Pilot Mickey Munday has described Roberts, his former business partner, as sharp but flamboyant. "I wanna say I didn't like him first time I met him. He was driving this black Mercedes two-door that's got drug dealer written all over it. He just looked like somebody that I don't want to have anything to do with."
Well, a couple of decades ago, Munday overcame his apprehension and the pair formed a profitable alliance with the Medellín cartel, eventually distributing more than two billion dollars' worth of cocaine before they were betrayed by a former friend and government informant. On September 20, 1986, a federal raid busted their business. Eventually Roberts went to prison for ten years. Munday fled but was later caught and imprisoned for seven years.
Their story is depicted in Cocaine Cowboys, a fascinating new documentary by local filmmakers Alfred Spellman and Billy Corben, which New Times recently viewed. A portion of Roberts's account is excerpted below. It traces his rise from a New Yorker fleeing his past in the early Seventies to a life as a small-time dealer and then a large wholesale mover of cocaine. It ends with a middle-age felon telling war stories. Here, then, in Roberts's own words:
I was born in New York, and I got involved with a group of Italians from New York they were actually part of a Mafia family. We opened about four or five nightclubs that became very big, and we were doing really well.
One day they just came in, the police. We had no idea why they were there. And then they told us that our partner [had been] found out on the Long Island Expressway. He had been killed, and he had like eleven bullet holes in him. So who knows what happened. The best thing I could think of at this time was let me get away from all this heat. So I moved down here and started into the cocaine business.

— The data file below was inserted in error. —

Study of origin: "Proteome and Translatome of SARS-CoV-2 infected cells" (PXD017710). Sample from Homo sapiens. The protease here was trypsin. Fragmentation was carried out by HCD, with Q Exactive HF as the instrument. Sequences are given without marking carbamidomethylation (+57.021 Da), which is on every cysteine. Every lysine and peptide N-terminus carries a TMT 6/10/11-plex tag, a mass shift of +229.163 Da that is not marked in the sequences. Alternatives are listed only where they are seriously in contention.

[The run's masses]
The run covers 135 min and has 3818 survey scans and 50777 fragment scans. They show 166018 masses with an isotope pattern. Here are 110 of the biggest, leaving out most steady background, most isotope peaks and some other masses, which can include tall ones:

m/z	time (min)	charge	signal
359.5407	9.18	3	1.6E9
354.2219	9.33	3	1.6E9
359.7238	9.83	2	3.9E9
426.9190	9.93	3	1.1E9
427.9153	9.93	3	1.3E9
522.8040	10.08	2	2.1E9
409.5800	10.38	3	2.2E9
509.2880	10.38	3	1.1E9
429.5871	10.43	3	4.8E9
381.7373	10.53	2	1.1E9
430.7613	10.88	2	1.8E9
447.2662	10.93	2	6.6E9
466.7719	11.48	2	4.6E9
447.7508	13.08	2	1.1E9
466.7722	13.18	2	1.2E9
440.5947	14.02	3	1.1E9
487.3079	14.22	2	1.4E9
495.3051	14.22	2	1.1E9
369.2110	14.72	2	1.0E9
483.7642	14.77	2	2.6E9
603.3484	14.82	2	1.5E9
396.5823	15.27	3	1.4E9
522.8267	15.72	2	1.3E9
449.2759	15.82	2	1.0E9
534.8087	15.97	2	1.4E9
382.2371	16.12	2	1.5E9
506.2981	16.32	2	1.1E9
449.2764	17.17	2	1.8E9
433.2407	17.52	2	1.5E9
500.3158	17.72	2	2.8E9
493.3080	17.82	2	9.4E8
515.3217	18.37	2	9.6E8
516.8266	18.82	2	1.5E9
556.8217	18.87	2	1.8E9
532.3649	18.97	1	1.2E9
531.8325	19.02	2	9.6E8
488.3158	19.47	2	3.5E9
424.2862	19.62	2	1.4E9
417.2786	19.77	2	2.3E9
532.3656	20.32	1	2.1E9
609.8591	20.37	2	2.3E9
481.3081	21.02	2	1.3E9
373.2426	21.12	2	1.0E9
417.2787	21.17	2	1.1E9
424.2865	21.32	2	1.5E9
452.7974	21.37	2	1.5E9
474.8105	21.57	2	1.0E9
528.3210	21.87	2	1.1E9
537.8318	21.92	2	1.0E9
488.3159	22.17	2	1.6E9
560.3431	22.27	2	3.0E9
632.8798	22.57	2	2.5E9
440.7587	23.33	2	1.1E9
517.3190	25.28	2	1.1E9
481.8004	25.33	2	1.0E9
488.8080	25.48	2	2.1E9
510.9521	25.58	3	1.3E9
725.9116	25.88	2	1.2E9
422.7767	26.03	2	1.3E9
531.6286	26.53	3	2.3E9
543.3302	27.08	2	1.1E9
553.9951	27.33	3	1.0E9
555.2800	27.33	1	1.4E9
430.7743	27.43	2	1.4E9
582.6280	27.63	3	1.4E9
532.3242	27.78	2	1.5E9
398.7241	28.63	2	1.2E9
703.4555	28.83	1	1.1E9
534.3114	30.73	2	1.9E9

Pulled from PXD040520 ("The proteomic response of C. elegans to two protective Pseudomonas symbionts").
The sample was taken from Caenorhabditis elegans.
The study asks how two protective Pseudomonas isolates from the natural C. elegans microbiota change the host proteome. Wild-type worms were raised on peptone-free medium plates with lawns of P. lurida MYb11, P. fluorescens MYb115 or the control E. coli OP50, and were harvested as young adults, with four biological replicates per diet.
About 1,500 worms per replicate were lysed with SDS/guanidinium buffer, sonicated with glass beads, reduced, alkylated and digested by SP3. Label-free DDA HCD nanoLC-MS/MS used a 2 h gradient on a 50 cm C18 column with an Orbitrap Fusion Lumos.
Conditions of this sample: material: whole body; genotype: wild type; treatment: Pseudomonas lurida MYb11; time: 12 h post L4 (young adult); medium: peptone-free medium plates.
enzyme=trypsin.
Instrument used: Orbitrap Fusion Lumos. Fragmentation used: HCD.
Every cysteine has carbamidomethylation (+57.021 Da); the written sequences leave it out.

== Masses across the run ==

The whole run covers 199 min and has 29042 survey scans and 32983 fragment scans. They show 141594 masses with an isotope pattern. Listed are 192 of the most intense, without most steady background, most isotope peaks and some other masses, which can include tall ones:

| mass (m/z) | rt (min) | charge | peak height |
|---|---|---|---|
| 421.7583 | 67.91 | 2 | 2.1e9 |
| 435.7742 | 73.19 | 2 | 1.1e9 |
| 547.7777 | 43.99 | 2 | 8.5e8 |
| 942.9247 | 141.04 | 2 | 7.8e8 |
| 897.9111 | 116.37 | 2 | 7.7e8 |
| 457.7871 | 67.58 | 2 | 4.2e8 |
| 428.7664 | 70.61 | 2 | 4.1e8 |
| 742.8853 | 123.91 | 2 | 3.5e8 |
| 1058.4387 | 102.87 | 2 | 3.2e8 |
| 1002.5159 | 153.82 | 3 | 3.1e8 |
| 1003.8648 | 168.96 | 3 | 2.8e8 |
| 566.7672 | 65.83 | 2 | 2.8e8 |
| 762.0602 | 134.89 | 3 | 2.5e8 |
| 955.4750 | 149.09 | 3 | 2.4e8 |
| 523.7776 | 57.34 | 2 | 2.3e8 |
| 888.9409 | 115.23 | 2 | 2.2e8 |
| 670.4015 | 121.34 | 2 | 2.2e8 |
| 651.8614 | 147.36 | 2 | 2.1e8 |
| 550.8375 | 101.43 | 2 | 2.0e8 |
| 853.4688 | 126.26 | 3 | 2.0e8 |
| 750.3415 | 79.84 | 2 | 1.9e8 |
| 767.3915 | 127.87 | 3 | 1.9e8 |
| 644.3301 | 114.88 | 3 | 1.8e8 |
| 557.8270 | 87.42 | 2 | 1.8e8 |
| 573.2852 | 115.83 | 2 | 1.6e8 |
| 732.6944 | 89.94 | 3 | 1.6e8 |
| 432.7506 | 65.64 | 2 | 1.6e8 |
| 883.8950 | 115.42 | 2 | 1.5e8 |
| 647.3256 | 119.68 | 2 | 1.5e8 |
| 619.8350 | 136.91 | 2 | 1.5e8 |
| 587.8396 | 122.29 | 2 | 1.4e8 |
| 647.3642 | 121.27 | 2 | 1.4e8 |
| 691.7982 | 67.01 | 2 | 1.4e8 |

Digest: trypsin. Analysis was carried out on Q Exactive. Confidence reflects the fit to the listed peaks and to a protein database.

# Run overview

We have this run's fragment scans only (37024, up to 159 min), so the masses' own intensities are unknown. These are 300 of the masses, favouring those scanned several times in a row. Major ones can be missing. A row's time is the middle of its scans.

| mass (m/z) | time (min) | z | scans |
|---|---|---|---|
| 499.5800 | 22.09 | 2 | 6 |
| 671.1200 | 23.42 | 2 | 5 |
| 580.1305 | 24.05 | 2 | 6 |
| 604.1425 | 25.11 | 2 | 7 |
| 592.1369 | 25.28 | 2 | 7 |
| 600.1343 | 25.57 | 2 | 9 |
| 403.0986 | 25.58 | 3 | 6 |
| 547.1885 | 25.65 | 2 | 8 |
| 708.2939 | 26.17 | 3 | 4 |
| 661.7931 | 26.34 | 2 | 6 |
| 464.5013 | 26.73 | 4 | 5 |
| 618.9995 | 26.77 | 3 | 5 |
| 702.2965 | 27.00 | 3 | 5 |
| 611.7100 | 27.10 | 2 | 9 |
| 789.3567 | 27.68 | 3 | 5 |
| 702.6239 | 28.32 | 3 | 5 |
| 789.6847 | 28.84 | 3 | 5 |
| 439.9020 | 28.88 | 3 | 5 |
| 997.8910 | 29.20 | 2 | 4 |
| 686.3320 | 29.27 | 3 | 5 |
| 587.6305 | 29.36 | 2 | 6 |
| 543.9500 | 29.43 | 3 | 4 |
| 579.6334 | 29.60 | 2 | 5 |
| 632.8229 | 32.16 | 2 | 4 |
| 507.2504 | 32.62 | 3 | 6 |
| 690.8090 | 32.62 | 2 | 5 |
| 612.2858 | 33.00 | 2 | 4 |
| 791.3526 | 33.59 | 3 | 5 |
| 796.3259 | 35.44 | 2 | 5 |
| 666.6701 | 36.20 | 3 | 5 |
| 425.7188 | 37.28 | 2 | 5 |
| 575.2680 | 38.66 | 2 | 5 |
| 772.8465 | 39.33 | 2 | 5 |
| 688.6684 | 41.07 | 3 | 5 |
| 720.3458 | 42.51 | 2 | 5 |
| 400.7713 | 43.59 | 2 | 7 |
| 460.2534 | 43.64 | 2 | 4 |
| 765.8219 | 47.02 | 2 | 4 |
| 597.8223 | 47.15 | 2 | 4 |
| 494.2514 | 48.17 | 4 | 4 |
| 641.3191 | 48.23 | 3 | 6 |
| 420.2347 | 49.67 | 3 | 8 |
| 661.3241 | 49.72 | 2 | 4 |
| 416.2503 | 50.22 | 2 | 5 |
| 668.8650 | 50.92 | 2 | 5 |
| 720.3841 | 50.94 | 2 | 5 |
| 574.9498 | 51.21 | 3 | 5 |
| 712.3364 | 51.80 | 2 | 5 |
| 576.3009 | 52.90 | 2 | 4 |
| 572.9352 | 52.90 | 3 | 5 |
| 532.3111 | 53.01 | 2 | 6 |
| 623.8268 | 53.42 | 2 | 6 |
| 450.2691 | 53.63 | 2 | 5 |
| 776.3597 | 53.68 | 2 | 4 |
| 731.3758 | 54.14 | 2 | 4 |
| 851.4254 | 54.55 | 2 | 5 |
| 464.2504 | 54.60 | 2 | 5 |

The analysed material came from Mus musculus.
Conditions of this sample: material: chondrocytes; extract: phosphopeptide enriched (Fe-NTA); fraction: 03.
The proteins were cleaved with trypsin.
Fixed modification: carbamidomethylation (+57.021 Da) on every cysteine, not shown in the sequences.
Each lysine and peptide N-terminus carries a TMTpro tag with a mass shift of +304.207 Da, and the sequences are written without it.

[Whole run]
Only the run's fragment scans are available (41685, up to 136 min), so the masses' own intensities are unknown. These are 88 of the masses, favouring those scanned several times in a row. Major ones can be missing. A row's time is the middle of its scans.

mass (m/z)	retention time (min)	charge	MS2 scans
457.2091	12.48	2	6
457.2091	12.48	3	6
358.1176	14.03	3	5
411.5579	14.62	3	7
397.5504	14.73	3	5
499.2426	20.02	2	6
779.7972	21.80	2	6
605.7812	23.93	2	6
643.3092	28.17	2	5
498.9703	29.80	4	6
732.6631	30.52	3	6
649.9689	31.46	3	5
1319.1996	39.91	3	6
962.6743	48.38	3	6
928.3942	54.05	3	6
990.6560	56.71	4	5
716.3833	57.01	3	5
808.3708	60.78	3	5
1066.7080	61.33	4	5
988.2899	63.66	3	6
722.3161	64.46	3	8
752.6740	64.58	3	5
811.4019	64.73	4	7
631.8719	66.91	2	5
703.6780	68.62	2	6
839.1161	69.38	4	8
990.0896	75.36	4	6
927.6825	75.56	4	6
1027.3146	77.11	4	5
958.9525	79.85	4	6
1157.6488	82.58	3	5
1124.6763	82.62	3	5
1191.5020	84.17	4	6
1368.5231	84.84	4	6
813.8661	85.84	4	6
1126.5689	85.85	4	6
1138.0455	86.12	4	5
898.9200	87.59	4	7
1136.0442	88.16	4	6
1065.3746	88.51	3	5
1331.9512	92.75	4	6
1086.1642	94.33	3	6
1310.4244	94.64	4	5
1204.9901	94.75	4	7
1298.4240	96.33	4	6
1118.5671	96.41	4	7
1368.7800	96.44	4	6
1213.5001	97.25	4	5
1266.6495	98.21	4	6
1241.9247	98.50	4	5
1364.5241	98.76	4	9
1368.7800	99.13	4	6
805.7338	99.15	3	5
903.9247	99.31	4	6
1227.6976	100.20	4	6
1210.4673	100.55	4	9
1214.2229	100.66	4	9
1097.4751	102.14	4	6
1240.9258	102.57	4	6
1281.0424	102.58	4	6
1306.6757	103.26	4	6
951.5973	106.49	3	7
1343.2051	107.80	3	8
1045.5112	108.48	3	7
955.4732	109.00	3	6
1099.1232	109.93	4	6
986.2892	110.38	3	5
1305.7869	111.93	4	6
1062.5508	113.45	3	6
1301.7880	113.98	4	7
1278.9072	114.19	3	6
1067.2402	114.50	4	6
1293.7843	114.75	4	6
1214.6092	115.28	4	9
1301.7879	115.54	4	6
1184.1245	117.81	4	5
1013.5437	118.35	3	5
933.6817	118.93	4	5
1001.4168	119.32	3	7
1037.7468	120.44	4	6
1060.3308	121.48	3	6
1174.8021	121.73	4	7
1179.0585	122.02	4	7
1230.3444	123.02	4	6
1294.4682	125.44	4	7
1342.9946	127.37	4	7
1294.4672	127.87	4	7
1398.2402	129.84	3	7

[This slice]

Miami back then was the South. It was like Alabama. There was no money here. There were no big buildings. Downtown was pretty barren. Miami Beach, it was a lot of old people sitting around on rocking chairs waiting to die. It was a whole different world down here back then. Like a virgin city. It was wide-open back then.
In the Seventies, when I first came down here, everybody was smuggling pot. The Colombians realized they had a gold mine here, and when they were sending all this pot, they would send a few kilos of coke. In the beginning it was very small. They would bring them in a suitcase, and they would get extremely high prices for it.
I met a Cuban man out in Hialeah. His name was Albert San Pedro. Most Cubans got what they got from the Colombians because the Colombians controlled everything. Albert would front me a quarter of a pound and he would give me like three or four days. Then I would bring him the money back and he'd give me another quarter of a pound.
I used to pay him somewhere around about $800 an ounce back in the Seventies. It wasn't of any quality, but a lot of people didn't know the difference. People would see these big rocks and they'd think, Wow, this is great shit.
My clients weren't what you would think they'd be, like these street people. It was real-estate people down here. I had lawyers, I had doctors. They were called weekend warriors. During the week, they wouldn't do anything, but on the weekend, they'd just go from Friday night till Sunday and do this stuff.
Each guy would introduce me to another friend. So eventually it went from four ounces to eight ounces to twelve to sixteen. Within a month, I was selling probably two, three kilos a week, just to these doctors and friends. When I came from New York, I came down here with $650 in my pocket. I was making $20,000 to $30,000 a week back then just off of this little trade.
I had a friend who I knew from New York; he developed a big, big trade out in California in the San Francisco Bay Area. He was selling to the Oakland Raiders. He was selling to the Grateful Dead.